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Imagining Through Fabric

The textiles and memories of Cameroon's Muna Moto

Issue 122, Fall 2023

Romeo & Juliette 1, 2022, a painting by Fosso Jometio Féraul (Feraul Fosso). Courtesy the artist

It was the early 2000s, and I had no real interests aside from observation. While my siblings played group sports, I would sit on the park bench or the gritty asphalt, watching the promenade of elderly neighbors, the runners, the stroller pushers, the smokers, and the readers. I spent much of my preteen years simply looking—at magazines, at family photo albums, at the Bollywood and Nollywood films that my parents adored, which left me breathless from their sheer amount of visual information. More than anything else, I was looking closely at textiles.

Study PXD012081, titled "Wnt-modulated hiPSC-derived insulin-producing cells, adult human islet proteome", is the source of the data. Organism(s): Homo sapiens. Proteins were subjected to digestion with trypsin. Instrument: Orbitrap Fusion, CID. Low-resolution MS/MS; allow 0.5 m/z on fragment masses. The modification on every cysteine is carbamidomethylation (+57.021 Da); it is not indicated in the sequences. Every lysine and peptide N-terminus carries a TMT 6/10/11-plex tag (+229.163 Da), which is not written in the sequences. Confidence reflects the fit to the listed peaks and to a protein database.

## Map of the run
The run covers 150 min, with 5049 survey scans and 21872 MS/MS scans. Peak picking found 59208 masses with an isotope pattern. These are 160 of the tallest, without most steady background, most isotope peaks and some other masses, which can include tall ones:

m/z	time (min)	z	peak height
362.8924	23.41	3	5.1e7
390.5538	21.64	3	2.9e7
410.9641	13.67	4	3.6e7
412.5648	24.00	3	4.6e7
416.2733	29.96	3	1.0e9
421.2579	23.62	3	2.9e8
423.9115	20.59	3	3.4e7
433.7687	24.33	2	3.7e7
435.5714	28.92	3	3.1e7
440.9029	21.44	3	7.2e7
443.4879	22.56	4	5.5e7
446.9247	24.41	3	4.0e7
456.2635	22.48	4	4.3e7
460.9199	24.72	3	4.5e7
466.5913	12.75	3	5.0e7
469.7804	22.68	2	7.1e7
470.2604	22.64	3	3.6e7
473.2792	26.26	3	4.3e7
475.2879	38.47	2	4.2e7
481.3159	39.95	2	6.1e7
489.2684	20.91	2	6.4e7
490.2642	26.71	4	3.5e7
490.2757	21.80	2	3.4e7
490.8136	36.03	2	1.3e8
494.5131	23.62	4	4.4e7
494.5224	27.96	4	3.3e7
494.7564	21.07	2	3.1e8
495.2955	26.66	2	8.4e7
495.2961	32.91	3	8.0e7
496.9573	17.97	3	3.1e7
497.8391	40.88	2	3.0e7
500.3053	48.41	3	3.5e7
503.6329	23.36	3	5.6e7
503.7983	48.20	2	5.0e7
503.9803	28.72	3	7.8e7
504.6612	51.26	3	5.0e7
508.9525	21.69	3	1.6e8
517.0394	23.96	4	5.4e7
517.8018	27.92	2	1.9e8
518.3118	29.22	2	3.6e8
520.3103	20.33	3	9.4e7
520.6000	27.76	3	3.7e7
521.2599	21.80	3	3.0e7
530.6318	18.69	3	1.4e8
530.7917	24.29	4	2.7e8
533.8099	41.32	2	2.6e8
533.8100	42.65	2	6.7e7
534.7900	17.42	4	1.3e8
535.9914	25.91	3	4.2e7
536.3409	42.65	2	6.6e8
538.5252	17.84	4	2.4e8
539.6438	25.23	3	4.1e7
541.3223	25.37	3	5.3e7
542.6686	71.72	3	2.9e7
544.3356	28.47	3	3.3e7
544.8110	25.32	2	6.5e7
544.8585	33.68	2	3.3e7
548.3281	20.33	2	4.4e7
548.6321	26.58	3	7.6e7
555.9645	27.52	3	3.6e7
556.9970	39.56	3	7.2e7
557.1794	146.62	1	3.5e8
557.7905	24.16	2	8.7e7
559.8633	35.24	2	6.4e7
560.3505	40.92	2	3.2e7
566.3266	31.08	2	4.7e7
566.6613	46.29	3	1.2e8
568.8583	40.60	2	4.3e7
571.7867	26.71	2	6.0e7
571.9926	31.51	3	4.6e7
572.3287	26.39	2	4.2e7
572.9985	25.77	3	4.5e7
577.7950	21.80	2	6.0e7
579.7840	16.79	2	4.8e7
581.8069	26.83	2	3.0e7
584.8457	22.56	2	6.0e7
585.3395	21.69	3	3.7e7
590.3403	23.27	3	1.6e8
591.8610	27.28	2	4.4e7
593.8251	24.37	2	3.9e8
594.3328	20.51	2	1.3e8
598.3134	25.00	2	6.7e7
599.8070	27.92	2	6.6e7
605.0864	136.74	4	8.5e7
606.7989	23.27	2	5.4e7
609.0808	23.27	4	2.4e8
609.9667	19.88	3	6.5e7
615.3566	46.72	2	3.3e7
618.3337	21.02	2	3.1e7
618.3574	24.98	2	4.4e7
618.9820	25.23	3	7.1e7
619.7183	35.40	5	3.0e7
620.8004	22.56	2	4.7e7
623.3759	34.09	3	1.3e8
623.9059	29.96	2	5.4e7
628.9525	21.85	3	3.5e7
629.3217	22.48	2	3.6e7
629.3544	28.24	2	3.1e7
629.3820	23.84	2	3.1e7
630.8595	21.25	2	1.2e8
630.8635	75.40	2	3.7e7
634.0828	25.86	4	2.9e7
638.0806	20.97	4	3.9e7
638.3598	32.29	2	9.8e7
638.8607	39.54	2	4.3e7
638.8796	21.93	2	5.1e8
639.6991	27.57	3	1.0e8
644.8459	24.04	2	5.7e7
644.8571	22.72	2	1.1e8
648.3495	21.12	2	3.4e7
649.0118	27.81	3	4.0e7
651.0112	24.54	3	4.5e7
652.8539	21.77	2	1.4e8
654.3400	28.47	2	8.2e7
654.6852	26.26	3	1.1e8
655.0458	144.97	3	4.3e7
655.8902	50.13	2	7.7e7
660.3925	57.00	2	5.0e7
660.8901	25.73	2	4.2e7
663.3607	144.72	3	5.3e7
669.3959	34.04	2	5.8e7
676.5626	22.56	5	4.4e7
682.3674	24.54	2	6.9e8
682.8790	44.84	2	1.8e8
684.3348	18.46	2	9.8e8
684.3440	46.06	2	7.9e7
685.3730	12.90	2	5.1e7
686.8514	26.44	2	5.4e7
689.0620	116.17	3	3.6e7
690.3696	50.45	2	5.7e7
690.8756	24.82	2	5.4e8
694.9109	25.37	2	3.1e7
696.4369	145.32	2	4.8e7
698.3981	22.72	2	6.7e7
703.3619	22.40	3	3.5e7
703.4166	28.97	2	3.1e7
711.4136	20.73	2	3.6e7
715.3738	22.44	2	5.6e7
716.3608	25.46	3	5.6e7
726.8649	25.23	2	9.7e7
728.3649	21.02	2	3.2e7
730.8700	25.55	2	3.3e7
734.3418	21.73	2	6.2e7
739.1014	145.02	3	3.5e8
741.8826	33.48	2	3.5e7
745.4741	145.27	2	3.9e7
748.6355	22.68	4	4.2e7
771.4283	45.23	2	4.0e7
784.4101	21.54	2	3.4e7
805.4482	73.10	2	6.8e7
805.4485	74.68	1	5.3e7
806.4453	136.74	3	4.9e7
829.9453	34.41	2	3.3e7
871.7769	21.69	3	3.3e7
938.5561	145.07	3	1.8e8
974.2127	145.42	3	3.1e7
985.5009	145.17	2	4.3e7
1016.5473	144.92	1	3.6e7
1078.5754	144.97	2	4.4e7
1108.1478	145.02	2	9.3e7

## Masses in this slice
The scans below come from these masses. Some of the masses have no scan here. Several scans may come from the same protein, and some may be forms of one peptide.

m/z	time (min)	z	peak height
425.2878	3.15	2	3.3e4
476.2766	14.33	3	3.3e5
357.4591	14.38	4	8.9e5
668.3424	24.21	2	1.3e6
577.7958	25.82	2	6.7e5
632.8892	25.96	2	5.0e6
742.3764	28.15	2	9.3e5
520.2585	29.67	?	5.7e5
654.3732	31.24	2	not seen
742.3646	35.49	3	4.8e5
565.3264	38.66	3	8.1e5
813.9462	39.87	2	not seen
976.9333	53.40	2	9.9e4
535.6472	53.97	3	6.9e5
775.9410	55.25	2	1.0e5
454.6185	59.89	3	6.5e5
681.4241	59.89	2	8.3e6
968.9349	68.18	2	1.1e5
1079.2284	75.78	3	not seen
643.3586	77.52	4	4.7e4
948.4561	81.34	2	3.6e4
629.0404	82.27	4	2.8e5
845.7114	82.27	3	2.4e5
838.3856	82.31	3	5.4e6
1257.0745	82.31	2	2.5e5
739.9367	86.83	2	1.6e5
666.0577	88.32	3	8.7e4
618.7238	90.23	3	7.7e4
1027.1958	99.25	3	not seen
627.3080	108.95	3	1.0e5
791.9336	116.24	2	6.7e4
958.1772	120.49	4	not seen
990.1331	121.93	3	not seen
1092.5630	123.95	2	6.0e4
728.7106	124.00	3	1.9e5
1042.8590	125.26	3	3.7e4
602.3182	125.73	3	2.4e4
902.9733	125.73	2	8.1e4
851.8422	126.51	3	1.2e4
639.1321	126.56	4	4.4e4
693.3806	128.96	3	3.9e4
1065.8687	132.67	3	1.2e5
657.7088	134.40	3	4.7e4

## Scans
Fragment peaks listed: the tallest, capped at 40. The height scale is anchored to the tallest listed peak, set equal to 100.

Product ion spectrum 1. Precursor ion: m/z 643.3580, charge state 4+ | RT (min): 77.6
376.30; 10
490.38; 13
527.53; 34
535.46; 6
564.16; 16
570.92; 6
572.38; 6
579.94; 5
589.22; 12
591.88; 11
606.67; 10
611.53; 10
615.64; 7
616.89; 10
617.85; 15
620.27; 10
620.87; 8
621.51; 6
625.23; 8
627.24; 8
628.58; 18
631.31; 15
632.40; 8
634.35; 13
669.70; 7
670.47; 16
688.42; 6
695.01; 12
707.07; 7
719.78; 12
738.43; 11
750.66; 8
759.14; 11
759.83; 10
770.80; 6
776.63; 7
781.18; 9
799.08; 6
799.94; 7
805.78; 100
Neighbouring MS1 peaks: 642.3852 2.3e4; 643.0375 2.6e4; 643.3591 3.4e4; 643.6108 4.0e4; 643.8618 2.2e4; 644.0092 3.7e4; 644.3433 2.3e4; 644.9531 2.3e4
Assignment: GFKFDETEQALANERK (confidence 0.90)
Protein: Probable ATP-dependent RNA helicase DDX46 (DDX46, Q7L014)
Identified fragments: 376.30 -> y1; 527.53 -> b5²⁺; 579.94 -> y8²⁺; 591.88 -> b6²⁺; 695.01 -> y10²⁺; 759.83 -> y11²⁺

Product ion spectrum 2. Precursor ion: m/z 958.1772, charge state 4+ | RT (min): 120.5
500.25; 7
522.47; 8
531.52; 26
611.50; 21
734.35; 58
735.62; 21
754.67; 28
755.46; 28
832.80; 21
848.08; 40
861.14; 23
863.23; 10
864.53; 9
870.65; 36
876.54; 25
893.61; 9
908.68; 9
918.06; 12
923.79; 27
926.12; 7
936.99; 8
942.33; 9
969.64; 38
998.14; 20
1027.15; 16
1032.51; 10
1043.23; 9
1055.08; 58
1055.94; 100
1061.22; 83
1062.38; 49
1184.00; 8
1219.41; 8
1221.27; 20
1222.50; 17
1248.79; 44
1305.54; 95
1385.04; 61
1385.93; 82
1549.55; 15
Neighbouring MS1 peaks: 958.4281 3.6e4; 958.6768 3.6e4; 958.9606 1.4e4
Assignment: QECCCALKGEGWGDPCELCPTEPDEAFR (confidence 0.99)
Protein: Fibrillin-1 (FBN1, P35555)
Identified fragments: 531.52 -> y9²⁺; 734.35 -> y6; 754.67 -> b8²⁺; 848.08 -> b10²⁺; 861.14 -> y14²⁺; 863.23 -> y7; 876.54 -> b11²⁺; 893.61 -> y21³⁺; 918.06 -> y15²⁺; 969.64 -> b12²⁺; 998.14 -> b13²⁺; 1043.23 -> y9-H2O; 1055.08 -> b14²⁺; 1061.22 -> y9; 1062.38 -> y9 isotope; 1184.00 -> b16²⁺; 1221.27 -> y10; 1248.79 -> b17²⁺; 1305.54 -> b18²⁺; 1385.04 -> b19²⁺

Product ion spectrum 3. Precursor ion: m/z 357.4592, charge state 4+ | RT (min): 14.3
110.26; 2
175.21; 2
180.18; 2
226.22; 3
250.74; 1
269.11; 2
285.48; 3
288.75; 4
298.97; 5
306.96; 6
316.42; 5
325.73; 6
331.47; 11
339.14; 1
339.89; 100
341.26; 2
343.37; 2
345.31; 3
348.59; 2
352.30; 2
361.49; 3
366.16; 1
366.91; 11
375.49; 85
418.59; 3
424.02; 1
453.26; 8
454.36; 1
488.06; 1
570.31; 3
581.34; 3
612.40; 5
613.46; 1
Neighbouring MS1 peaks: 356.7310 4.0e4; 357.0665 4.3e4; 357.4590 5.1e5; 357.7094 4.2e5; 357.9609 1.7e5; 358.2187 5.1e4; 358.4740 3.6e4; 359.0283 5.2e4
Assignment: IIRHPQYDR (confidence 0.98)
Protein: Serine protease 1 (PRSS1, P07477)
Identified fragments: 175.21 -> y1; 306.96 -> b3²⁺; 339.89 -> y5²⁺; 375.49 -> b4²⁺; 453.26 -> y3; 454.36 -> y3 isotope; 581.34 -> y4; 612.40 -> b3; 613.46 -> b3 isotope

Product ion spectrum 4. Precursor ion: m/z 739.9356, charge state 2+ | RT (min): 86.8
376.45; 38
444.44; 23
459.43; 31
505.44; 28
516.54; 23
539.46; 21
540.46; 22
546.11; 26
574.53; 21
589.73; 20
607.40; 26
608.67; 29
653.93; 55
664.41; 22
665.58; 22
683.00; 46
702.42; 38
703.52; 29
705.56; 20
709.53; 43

Like every Somali woman, my mother holds a tacit kind of glamour that’s grounded in a deep knowledge of textiles and their make. As a pastime and an education, I watched my mother, her sisters, and their friends unfasten weather-beaten trunks that had endured the trek from East Africa to the American Midwest. The leather trunks were filled with stretches of linen, chiffon, organza, embroidered silks, and African wax prints stuffed into rectangular cellophane pouches. The women would methodically examine the stock, perfectly curated from textile markets in major American cities with larger Indian Ocean diasporas, namely New York and Chicago. They would grasp at the fabrics, tweaking and rubbing them to get a feel for their composition. The women were incredibly discerning, textile specialists unto themselves—“That’s an ikat from Indonesia.” “This is called a paithani brocade.” Scenes like these often went late into the night, with endless cups of spiced black tea, cross-continental gossip, and dance interludes to the Dur-Dur Band tracks of their youth. Even after being sent off to bed, I’d stay up and listen to their discussions. Based on their poetically descriptive dialogue, I would often animate my mother and her guests’ conversations, casting them in short films in my head. I lulled myself to sleep with cinematic images of these imaginary temporalities, populated by the women in the next room. Like my mother and aunties, I envisioned ways of living, remembering, and imagining through fabrics and the culture around them.